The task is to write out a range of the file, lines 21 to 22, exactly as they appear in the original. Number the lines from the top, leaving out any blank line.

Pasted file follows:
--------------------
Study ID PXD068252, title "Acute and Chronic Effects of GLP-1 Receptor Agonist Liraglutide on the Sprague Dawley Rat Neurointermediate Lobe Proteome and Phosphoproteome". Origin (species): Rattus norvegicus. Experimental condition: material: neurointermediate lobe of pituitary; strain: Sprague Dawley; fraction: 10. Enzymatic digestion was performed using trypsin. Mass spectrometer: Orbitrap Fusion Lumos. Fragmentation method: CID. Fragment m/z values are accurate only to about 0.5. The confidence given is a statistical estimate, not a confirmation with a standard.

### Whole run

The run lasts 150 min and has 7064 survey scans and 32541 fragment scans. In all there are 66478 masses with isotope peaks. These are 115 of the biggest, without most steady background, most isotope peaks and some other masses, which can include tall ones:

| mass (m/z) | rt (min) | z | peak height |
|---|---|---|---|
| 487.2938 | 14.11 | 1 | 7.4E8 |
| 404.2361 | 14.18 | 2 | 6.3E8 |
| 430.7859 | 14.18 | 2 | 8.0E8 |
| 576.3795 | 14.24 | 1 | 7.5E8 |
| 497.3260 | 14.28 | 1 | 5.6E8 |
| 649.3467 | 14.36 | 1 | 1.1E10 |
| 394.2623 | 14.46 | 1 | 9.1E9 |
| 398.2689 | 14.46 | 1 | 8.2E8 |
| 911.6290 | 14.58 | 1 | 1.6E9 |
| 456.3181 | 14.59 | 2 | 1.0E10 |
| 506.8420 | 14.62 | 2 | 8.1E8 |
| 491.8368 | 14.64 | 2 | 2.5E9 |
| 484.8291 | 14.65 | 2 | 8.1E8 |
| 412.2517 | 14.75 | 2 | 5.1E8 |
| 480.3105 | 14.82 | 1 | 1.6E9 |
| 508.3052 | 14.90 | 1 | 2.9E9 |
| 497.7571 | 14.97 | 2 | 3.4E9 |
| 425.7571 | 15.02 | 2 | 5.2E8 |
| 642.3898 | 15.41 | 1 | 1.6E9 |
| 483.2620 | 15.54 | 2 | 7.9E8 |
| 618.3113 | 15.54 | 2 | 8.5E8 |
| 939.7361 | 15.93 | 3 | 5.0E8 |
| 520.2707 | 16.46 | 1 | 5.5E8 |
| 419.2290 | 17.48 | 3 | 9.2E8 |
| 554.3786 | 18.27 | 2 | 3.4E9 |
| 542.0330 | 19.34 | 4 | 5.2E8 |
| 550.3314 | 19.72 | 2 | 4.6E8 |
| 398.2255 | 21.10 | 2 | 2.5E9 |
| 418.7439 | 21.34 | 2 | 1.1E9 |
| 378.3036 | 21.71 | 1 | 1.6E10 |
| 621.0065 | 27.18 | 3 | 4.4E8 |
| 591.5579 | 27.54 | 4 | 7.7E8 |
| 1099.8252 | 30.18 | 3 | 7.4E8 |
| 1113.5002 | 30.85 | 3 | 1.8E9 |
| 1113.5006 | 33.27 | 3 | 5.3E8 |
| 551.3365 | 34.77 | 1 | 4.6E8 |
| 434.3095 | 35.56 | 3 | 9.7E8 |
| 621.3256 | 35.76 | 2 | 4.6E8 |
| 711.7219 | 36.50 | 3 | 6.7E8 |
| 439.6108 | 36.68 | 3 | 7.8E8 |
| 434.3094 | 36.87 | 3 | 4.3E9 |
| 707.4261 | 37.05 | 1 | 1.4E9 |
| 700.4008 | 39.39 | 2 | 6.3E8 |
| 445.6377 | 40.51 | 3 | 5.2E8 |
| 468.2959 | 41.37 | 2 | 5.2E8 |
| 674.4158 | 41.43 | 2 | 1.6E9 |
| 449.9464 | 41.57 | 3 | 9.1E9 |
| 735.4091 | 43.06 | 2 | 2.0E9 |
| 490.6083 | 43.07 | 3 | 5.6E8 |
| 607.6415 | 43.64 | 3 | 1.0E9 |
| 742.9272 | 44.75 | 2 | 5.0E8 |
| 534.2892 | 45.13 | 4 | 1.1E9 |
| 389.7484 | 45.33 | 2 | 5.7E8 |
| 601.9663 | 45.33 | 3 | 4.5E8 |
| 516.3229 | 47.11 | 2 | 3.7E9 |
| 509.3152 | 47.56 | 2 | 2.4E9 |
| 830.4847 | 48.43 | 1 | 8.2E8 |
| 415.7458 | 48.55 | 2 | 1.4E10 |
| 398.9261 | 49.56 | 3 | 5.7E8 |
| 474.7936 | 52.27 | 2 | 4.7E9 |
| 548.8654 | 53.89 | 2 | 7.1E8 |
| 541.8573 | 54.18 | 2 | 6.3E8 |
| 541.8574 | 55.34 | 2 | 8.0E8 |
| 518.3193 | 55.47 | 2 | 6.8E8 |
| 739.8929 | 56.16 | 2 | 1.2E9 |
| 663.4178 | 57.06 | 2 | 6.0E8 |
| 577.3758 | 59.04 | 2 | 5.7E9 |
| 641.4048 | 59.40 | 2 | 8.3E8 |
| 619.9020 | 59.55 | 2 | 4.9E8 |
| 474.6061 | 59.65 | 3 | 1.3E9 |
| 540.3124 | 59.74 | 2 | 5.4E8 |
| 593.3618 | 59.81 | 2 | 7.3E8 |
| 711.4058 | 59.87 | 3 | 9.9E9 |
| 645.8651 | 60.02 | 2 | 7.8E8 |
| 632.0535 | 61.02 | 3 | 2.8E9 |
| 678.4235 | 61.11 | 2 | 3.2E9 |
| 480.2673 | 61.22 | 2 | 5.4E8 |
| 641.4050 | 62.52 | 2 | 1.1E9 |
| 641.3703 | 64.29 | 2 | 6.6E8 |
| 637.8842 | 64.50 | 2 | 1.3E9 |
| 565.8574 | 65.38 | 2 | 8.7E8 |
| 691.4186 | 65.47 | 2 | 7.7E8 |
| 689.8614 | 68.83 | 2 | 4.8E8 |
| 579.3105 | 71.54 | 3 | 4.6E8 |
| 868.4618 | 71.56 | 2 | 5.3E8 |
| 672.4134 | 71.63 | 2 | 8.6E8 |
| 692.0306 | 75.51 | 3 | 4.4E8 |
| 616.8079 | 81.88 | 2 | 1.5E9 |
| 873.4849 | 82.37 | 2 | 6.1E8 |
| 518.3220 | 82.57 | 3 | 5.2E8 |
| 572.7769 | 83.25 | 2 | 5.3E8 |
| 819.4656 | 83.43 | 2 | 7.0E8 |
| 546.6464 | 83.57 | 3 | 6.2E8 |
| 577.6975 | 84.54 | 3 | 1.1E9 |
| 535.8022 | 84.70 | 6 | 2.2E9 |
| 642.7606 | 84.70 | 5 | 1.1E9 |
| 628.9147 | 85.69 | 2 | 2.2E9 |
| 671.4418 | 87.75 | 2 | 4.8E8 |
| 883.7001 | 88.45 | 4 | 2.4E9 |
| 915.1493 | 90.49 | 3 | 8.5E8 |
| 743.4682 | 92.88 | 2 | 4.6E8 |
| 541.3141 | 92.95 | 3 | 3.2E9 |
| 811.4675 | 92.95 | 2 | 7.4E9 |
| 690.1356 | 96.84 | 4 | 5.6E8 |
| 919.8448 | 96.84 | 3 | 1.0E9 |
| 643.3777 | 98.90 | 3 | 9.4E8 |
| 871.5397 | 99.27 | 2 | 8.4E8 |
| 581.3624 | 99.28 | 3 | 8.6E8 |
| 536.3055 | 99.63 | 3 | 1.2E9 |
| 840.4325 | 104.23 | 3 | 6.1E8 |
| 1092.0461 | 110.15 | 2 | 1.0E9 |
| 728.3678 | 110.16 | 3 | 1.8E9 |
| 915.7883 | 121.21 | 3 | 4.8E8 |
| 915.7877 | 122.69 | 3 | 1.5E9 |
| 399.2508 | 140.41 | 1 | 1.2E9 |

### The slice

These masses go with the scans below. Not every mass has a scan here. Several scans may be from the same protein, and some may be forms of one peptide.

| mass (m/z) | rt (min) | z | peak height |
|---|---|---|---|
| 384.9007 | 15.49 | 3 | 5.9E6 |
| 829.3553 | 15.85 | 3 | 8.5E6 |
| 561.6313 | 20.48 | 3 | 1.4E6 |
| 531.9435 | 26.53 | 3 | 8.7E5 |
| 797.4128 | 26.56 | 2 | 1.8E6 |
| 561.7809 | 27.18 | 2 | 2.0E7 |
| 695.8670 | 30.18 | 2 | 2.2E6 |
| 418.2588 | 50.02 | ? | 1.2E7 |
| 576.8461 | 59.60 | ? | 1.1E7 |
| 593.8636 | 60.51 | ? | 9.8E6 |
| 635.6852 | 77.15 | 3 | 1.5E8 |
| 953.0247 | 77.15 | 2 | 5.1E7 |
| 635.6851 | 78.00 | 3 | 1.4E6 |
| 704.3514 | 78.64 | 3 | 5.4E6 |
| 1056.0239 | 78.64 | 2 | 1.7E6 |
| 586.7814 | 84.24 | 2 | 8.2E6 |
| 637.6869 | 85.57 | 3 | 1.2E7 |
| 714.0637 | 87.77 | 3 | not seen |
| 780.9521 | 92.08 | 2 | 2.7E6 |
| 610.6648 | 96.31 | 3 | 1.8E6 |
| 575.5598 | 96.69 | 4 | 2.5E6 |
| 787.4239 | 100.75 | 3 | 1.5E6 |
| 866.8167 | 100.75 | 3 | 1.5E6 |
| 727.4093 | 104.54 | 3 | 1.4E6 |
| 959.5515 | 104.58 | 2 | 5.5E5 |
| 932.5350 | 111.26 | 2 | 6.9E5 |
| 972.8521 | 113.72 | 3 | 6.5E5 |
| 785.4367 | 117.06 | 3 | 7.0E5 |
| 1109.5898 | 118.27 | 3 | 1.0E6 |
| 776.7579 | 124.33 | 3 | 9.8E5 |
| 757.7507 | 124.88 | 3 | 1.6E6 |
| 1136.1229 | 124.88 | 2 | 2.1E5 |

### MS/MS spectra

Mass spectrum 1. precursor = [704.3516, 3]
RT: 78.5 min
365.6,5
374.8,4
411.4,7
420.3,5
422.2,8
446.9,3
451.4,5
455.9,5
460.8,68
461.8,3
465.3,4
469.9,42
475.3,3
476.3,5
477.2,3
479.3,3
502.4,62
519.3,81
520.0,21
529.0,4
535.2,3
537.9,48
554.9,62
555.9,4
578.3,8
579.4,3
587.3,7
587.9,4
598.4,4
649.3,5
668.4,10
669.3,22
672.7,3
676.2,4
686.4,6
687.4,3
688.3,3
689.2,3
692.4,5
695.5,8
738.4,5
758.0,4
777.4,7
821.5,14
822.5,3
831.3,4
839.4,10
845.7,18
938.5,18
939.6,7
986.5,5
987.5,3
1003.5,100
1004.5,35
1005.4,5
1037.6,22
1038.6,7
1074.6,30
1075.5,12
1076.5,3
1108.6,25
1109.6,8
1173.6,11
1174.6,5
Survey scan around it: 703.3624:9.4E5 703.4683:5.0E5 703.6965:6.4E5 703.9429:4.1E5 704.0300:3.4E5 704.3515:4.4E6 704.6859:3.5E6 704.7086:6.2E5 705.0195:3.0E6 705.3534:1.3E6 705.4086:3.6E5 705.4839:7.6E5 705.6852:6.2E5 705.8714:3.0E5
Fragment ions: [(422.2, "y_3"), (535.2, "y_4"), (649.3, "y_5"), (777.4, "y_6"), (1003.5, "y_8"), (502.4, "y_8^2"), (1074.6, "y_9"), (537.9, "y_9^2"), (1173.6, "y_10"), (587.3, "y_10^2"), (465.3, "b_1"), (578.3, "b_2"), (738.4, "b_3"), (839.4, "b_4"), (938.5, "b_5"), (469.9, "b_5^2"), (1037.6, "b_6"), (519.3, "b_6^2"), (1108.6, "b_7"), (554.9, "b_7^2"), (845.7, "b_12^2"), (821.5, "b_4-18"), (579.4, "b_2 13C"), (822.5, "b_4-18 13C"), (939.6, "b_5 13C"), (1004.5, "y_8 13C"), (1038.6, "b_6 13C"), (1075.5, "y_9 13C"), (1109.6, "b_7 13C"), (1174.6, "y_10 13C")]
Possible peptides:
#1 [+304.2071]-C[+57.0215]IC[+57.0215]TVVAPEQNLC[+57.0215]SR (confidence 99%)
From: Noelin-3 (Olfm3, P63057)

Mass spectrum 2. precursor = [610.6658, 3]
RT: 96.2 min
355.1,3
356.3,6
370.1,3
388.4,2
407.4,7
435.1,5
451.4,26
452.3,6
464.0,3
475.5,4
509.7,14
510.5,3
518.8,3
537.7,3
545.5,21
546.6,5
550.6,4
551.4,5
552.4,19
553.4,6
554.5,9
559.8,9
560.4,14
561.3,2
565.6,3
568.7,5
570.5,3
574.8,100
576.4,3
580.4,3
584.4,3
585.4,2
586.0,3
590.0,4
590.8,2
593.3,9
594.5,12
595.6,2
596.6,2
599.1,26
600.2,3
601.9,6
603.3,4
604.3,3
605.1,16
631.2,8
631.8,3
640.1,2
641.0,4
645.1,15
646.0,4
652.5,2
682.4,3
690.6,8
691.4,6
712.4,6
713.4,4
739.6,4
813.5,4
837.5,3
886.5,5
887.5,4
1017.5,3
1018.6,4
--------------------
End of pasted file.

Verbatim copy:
| 508.3052 | 14.90 | 1 | 2.9E9 |
| 497.7571 | 14.97 | 2 | 3.4E9 |